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Source: NASA. Two instant areal density images of fish shoals near the continental shelf edge obtained by ocean acoustic waveguide remote sensing on 14 May A and 15 May B ; and C is the spectrum analysis . The main merit of using airborne remote sensing technique is that researchers can determine the remote sensing system characteristics. By picking the suitable focal length and flight altitude, they can steer the spatial resolution as well as the coverage.
Moreover, the researcher can pick convenient atmosphere like clear atmosphere without cloud , suitable tidal range like the low tide , and sun angle [ 56 , 57 ]. Drones are in particular cost-effective for coastal fish habitat detection nearshore.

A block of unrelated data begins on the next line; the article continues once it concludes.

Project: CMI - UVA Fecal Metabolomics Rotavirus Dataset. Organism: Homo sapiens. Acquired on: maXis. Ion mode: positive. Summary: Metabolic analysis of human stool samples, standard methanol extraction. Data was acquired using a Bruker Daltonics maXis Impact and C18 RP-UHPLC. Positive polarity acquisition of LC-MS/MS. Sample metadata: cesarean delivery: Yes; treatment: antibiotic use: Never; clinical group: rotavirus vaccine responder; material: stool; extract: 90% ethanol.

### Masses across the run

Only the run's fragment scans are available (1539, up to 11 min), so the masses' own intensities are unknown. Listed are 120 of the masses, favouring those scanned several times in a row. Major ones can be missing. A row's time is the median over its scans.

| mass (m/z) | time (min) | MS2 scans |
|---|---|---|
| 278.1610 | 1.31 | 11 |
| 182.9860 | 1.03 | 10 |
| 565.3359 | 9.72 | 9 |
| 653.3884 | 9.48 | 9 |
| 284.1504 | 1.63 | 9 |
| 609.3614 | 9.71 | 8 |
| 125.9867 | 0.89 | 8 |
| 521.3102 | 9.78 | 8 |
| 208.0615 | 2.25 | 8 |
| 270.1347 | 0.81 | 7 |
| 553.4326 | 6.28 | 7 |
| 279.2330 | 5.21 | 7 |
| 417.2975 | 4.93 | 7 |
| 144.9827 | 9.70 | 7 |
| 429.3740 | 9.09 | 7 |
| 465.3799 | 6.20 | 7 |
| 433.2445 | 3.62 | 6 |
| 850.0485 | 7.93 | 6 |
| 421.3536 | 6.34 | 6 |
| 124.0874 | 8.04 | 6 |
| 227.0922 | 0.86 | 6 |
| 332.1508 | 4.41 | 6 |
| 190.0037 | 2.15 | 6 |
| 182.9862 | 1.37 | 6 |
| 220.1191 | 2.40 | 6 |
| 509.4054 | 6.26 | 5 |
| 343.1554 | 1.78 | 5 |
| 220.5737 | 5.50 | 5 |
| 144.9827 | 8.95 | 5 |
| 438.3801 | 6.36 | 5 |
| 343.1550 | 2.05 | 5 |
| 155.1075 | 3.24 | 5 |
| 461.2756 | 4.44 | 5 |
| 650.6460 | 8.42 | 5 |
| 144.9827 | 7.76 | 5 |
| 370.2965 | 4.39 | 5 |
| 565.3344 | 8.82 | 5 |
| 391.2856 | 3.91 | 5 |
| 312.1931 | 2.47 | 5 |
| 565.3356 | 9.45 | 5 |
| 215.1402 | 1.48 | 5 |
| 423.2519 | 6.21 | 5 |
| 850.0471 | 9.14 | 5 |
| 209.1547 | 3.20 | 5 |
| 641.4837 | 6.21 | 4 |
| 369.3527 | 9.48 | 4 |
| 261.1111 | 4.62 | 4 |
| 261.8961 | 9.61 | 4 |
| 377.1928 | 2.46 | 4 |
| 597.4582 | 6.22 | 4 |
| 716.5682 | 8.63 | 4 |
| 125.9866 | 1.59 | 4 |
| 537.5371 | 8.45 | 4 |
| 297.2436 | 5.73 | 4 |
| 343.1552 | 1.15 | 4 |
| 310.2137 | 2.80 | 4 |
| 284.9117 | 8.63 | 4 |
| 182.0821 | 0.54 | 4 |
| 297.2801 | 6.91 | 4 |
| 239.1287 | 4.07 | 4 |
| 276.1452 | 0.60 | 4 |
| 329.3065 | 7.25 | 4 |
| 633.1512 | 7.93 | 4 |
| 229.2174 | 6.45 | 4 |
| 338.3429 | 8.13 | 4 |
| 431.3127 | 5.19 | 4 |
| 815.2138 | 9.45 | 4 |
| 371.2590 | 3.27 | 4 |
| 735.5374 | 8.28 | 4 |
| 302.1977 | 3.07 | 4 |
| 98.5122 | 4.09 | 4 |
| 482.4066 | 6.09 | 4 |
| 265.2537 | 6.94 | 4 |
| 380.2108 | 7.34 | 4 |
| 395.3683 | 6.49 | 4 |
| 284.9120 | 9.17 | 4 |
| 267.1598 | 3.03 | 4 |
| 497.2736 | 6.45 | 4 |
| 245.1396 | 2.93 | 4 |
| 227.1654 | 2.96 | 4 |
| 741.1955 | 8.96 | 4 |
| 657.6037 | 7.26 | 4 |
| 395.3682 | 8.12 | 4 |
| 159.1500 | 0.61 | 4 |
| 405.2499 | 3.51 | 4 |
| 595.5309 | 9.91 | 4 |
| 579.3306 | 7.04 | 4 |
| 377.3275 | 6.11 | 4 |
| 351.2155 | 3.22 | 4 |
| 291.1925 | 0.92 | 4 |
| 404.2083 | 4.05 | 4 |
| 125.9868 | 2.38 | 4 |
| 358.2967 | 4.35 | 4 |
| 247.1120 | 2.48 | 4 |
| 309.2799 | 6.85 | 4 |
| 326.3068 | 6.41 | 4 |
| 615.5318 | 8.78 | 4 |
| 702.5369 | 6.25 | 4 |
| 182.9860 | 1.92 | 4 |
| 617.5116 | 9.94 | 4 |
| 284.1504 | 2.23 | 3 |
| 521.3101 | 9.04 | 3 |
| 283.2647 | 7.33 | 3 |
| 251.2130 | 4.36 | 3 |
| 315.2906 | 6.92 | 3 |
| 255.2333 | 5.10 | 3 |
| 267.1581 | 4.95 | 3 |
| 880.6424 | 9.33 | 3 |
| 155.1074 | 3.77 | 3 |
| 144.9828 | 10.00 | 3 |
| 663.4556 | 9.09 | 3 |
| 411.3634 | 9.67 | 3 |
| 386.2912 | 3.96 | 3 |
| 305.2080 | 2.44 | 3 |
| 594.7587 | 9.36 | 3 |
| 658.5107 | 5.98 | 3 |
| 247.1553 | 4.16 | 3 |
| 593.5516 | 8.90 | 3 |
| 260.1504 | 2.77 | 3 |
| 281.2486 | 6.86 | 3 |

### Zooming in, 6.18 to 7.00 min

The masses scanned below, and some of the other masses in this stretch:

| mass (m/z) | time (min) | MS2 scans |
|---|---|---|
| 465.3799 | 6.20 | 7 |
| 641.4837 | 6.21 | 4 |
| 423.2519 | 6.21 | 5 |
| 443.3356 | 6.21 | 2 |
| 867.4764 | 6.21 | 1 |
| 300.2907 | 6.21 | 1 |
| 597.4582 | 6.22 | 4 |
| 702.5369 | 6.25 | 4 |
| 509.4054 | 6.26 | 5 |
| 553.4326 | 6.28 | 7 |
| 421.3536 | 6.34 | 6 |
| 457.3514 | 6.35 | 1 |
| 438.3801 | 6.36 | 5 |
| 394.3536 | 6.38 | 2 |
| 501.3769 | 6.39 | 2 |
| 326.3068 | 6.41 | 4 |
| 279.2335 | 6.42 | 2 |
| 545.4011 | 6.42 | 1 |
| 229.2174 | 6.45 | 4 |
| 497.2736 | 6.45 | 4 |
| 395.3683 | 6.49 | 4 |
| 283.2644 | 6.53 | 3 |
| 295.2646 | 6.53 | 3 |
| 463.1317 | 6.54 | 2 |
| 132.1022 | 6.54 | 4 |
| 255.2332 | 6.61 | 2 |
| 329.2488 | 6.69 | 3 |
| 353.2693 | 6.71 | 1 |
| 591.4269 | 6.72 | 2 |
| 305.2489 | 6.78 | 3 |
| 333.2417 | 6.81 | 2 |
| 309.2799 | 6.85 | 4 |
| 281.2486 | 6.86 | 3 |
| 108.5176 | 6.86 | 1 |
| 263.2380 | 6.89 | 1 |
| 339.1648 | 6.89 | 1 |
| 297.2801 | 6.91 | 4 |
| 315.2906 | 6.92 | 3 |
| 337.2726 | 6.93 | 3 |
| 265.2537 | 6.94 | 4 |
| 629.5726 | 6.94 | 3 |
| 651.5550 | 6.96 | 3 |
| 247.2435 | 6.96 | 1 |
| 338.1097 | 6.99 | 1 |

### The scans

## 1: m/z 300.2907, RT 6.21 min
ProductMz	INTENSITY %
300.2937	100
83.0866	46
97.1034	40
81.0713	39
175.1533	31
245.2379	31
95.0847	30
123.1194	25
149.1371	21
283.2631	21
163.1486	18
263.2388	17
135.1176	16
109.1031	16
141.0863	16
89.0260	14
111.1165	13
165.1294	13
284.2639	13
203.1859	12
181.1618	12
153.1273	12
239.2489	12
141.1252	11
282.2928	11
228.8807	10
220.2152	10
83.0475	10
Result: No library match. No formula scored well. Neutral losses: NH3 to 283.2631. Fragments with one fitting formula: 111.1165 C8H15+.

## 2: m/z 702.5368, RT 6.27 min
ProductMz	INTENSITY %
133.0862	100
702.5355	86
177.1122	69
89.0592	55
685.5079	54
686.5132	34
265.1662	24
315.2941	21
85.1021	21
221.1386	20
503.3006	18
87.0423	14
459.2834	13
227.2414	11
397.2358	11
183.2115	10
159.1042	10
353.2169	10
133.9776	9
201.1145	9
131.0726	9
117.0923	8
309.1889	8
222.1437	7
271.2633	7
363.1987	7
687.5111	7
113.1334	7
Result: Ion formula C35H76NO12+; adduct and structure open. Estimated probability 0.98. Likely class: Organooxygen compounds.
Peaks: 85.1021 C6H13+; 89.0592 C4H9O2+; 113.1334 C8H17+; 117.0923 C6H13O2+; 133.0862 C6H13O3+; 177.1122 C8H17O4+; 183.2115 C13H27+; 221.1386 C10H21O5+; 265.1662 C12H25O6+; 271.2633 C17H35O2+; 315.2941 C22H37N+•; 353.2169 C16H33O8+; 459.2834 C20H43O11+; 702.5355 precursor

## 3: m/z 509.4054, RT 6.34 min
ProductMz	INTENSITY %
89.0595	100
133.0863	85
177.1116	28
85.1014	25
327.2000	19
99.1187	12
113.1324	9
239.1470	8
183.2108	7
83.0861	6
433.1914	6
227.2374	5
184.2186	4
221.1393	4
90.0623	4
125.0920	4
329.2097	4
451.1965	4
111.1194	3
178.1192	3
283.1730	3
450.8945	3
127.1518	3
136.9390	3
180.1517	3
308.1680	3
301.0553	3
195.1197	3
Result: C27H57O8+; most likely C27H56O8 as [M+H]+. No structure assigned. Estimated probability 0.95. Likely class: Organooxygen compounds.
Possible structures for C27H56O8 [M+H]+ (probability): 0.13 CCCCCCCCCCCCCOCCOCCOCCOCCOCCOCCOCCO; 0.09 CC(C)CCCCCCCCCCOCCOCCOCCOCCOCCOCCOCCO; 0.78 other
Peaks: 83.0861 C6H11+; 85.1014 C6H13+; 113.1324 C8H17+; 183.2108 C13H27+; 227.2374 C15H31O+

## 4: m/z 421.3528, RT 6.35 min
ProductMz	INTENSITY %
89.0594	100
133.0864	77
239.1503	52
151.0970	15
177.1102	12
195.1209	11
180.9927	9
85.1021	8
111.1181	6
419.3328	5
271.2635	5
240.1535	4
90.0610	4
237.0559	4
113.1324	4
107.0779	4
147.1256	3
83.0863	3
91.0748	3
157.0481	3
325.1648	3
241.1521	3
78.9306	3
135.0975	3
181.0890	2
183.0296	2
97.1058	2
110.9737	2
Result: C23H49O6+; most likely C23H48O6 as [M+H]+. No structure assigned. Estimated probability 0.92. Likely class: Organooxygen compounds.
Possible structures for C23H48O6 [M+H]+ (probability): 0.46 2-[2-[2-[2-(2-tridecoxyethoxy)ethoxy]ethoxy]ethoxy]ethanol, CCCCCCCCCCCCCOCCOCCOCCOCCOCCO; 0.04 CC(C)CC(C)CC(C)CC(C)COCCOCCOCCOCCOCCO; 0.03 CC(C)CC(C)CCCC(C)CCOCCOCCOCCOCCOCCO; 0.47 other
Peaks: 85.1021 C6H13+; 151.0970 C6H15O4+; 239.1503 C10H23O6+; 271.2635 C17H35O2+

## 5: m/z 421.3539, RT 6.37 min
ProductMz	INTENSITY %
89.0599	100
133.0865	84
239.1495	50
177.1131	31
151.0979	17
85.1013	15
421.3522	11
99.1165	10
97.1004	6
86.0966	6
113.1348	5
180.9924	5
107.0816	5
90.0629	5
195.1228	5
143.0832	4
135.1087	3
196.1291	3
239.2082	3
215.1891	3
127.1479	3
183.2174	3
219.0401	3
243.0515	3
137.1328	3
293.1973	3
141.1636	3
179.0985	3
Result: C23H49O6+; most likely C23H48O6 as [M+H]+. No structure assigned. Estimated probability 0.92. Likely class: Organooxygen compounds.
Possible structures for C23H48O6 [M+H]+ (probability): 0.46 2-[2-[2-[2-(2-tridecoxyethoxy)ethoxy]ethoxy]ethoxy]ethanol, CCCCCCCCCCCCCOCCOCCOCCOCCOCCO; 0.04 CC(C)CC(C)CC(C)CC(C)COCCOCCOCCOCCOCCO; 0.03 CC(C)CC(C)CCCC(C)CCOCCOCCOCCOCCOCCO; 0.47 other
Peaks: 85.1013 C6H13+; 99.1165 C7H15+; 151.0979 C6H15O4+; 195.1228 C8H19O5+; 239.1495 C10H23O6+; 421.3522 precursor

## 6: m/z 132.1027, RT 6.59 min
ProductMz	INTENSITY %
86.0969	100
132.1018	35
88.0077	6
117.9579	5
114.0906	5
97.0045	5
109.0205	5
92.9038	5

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Skilled spotter pilots are used by fishing fleets to locate different fish shoals and direct the vessels by radio transmission [ 52 , 58 ]. At night, fish shoals can be detected by the naked eye when plankton produces bioluminescence as a result of its stimulation by fish motions.
To remedy this instance, a large number of airborne sensors have been added, including digital cameras, thermal infrared radiometers, low-light-level TV, and LIDAR and radar systems [ 52 ]. Airborne LIDAR LIDAR is a system that emits laser light pulses that can penetrate up to three times the Secchi depth of a water column has likewise been utilized to study coral reef, fish habitats and other sea life. An essential application of high-resolution imagers and airborne lidar is in coral reef fisheries, which is an area of significant source of income and food in developed and developing countries.